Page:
[dropcap]T[/dropcap]HE Central Government has introduced “The Protection of Human Rights (Amendment) Bill, 2019” in the Lok Sabha to amend “The Protection of Human Rights Act, 1993” (the 1993 Act) that will change who can be appointed chairperson of the National Human Rights Commission (NHRC) and State Human Rights Commissions (SHRCs) as well as the tenure of the chairperson and other members of the human rights bodies.
Composition of NHRC and SHRCs
At present under the 1993 Act, only a person who has been the Chief Justice of the Supreme Court is eligible for the post of the chairperson of the NHRC. With the Amendment Bill either a judge of the Supreme Court or the Chief Justice of India will be eligible for the post.
With the SHRCs, under the existing law, the chairperson is a former Chief Justice of a High Court. The Amendment Bill provides that either a former Chief Justice or a judge of a high court will be eligible to be the chairperson.
Also under the present law, a total of two members are appointed to the Commission, from among persons with knowledge of, or practical experience in, matters relating to human rights. The Amendment Bill seeks to increase the number of members from two to three of which, one will be a woman.
In addition, the Amendment Bill provides for including the Chairperson of the National Commission for Backward Classes, Chairperson of the National Commission for Protection of Child Rights and the Chief Commissioner for Persons with Disabilities as deemed members of the NHRC.
Tenure of the chairperson and members of NHRC and SHRCs
The 1993 Act provides that the chairperson and members of the NHRC and SHRCS will hold office for five years or till the age of 70, whichever is earlier. The Amendment Bill seeks to reduce the term of office to three years or till the age of 70, whichever is earlier. The Bill also provides for the reappointment of the chairperson and members.
Power of the Secretary General
Under the existing Act, there is a Secretary who is the Chief Executive Officer of the State Commission and who exercises powers and discharges function delegated to them by the State Commission. The Amendment Bill seeks to appoint a Secretary General and Secretary to exercise all administrative and financial powers subject to the control of the chairperson.
Lastly, under the Amendment Bill, the Central Government can, by order, confer upon the State Commission functions relating to human rights being discharged by the Union Territories, other than the Union Territory of Delhi. The functions relating to human rights in the Union Territory of Delhi will be dealt with by the NHRC.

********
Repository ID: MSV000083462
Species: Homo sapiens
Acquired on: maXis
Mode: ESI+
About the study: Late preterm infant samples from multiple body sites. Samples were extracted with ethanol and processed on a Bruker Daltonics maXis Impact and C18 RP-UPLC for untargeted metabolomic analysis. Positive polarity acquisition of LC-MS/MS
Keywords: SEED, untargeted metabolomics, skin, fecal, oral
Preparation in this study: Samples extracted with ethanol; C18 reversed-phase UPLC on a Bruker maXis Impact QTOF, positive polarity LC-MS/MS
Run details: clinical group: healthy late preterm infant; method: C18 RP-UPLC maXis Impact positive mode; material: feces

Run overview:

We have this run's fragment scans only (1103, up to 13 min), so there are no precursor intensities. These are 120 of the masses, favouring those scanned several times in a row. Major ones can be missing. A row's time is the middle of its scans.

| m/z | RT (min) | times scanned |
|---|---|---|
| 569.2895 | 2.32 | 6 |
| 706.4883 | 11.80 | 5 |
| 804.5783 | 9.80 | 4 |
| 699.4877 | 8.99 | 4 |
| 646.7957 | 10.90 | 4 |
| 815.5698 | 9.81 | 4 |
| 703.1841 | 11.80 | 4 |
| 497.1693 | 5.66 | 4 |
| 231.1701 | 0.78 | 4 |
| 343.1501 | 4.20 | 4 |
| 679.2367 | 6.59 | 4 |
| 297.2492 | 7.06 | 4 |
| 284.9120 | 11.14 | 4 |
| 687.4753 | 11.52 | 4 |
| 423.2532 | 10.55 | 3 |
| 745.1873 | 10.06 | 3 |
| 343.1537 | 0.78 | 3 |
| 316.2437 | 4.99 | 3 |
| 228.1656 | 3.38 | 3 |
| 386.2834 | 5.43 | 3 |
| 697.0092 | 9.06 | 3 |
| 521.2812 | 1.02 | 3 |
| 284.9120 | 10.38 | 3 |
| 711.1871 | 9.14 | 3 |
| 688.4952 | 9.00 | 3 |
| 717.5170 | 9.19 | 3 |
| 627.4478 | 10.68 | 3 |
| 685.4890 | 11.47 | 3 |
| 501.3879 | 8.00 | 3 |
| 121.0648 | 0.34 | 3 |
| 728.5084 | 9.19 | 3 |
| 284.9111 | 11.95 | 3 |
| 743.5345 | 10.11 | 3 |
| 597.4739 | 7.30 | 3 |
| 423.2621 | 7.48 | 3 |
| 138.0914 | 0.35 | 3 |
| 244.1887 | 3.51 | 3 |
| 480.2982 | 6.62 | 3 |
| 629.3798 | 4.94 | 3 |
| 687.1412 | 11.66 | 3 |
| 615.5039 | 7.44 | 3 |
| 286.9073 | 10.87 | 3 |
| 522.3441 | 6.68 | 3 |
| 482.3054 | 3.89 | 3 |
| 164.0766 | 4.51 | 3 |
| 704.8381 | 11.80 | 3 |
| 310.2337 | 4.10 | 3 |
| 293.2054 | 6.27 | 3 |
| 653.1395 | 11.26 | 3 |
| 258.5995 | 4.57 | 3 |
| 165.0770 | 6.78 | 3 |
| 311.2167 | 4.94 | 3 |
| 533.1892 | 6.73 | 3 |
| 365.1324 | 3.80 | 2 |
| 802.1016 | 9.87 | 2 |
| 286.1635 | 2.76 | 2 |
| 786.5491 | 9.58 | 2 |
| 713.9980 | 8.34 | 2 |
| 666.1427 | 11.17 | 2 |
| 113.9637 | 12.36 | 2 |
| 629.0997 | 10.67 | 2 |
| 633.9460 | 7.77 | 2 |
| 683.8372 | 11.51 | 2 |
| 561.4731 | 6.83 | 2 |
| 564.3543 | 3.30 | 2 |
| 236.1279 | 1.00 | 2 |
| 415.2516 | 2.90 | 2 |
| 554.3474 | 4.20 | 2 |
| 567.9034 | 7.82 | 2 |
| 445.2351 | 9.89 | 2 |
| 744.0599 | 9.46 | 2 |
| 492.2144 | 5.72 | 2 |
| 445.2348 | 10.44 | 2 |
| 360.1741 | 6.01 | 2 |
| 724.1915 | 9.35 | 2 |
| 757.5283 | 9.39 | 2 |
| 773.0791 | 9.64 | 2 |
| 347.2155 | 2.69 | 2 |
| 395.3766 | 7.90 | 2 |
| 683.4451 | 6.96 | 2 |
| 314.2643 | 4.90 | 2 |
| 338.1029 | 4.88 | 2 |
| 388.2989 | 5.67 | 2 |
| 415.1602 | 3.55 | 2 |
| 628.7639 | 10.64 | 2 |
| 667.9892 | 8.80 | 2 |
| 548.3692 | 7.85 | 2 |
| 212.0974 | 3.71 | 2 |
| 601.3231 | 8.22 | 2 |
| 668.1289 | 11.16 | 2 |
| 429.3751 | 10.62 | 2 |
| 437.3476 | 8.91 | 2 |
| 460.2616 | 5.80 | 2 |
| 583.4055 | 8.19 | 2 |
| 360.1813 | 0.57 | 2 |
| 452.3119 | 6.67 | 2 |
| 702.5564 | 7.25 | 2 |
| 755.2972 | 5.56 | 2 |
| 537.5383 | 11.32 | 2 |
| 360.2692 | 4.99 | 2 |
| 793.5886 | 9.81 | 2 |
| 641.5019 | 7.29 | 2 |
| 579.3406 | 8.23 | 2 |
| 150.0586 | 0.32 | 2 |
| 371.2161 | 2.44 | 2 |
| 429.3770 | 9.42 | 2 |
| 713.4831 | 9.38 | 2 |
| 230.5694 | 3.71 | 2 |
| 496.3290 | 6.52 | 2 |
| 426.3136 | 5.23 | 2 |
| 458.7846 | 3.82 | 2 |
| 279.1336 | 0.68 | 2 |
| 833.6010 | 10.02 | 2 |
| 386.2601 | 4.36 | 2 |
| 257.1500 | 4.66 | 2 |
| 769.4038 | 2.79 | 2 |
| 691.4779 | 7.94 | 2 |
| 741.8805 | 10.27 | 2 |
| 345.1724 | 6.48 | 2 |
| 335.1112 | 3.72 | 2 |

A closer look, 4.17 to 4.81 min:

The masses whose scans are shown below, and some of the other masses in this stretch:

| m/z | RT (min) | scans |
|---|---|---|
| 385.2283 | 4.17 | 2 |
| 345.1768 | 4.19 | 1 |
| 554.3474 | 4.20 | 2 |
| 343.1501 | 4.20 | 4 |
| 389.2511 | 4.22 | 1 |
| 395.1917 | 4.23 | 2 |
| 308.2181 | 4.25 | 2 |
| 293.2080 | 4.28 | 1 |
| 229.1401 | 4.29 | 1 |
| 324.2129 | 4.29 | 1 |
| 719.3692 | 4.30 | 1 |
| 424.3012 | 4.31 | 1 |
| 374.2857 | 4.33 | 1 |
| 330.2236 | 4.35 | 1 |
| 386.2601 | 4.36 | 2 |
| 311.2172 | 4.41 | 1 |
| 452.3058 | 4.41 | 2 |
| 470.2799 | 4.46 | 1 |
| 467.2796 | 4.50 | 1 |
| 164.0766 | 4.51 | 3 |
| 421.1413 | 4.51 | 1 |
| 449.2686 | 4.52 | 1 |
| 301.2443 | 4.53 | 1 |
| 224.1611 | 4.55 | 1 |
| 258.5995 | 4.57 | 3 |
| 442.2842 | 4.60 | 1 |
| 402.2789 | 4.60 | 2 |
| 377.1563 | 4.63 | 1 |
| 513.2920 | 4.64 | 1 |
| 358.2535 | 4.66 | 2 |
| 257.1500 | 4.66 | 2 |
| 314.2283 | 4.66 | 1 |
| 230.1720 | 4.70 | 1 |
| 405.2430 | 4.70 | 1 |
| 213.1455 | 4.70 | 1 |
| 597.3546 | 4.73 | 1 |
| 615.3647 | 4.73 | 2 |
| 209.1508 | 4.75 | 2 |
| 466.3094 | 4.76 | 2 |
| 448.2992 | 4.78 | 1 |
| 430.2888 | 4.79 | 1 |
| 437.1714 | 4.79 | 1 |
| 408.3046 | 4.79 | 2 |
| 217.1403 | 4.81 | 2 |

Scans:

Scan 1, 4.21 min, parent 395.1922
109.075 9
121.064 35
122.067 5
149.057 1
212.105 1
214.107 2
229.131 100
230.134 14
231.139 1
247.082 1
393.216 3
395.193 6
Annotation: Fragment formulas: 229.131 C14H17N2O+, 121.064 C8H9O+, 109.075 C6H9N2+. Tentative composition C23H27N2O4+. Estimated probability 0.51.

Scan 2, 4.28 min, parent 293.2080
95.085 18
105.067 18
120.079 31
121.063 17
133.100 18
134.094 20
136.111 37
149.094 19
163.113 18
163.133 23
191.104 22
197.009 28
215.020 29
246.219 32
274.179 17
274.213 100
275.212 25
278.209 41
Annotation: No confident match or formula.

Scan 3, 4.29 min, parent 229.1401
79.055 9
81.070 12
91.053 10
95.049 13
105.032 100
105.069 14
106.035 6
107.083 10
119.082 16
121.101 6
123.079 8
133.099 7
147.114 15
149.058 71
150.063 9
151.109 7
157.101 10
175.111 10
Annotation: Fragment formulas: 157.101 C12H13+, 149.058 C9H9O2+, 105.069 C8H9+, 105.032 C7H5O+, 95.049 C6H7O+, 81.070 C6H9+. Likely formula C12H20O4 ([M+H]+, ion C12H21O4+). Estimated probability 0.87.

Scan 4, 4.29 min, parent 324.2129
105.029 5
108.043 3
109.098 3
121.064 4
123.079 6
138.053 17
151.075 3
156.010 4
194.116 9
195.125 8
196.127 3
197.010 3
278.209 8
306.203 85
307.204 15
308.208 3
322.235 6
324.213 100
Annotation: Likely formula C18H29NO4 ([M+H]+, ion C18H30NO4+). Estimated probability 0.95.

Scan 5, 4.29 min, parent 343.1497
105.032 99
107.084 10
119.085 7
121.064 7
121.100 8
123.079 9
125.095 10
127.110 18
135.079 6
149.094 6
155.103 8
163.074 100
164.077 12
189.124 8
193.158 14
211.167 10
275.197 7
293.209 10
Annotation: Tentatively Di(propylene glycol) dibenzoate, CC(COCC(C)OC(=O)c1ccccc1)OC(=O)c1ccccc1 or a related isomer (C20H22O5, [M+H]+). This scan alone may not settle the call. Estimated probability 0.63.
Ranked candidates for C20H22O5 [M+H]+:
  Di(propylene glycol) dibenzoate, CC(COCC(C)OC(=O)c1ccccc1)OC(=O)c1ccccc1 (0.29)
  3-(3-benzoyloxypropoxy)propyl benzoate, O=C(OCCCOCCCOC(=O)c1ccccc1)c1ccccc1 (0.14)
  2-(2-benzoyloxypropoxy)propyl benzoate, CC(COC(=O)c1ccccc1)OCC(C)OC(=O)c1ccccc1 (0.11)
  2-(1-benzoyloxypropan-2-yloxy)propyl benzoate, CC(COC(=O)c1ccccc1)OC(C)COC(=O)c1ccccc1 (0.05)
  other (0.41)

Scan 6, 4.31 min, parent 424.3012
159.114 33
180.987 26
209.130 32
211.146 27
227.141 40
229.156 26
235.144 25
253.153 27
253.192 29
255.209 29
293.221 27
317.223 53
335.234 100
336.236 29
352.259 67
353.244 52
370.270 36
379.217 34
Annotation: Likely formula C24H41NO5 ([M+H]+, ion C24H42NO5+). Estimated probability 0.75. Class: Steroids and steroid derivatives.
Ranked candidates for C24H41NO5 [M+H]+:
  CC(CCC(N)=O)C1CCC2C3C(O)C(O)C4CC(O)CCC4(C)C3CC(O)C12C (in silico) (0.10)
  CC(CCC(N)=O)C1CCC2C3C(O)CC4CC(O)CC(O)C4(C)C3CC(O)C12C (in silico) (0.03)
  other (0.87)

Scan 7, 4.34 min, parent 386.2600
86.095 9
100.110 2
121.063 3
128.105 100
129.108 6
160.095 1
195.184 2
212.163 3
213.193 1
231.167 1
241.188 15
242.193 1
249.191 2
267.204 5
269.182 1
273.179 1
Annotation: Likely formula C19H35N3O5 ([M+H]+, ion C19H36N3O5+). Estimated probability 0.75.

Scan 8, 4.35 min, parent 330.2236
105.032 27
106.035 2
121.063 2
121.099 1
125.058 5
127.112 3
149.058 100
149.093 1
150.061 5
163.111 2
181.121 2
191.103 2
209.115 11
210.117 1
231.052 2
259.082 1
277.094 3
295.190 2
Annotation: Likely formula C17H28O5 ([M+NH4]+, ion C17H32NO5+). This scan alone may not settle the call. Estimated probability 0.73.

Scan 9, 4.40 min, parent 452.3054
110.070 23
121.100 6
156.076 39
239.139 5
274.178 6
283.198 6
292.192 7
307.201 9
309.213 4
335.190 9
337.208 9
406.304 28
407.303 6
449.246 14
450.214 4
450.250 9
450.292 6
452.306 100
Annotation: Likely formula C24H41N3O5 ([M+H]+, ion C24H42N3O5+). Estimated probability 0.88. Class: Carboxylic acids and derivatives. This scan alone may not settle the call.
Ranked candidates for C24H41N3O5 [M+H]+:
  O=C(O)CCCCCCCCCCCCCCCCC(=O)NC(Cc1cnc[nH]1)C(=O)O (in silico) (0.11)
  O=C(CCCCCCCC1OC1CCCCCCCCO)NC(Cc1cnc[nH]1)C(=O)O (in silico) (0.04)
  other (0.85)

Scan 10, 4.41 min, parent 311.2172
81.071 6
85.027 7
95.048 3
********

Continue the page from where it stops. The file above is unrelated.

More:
Justifying the proposed amendments, the Minister of State of Home Affairs G Kishan Reddy said the changes were in line with the Paris Principles, especially the increase in the representation of civil society and women in the NHRC. “It is because 50 per cent of the population of India is of women, we have brought this amendment to include them,” the minister said.
Referring to the proposed changes in staffing, appointments or administrative matters, Reddy said the NHRC Secretary General would be delegated both administrative and financial powers, to enable them to make the required appointments.
He also justified the addition of a Supreme Court judge for the position of chairperson saying that they had the same status as that of a Chief Justice.
Opposing the amendment, the leader of the Congress party in the Lok Sabha, Adhir Ranjan Chowdhury said allowing a judge of the Supreme Court along with the Chief Justice to be eligible for the post of NHRC chairperson would“degrade and reduce the gravity, the status of the National Human Rights Commission…”.
Member of Parliament Shashi Tharoor, also of the Congress Party, pointed out that the most essential feature of the ParisPrinciple was having an autonomous and independent Human Rights Commission. But “none other than the Supreme Court of our country has declared that theNational Human Rights Commission is a toothless tiger because the Governmenthas been ignoring its recommendation and direction.”
He also said that the statutory bar on taking up human rights violations beyond one year since the date of an incident had to be revised in line with the NHRC’s own recommendations. Tharoor further criticized the government for not covering time bound appointments in the Amendment Bill even though, according to him, the National and State Commissions were plagued by positions which were left vacant for “an unreasonable period of time”.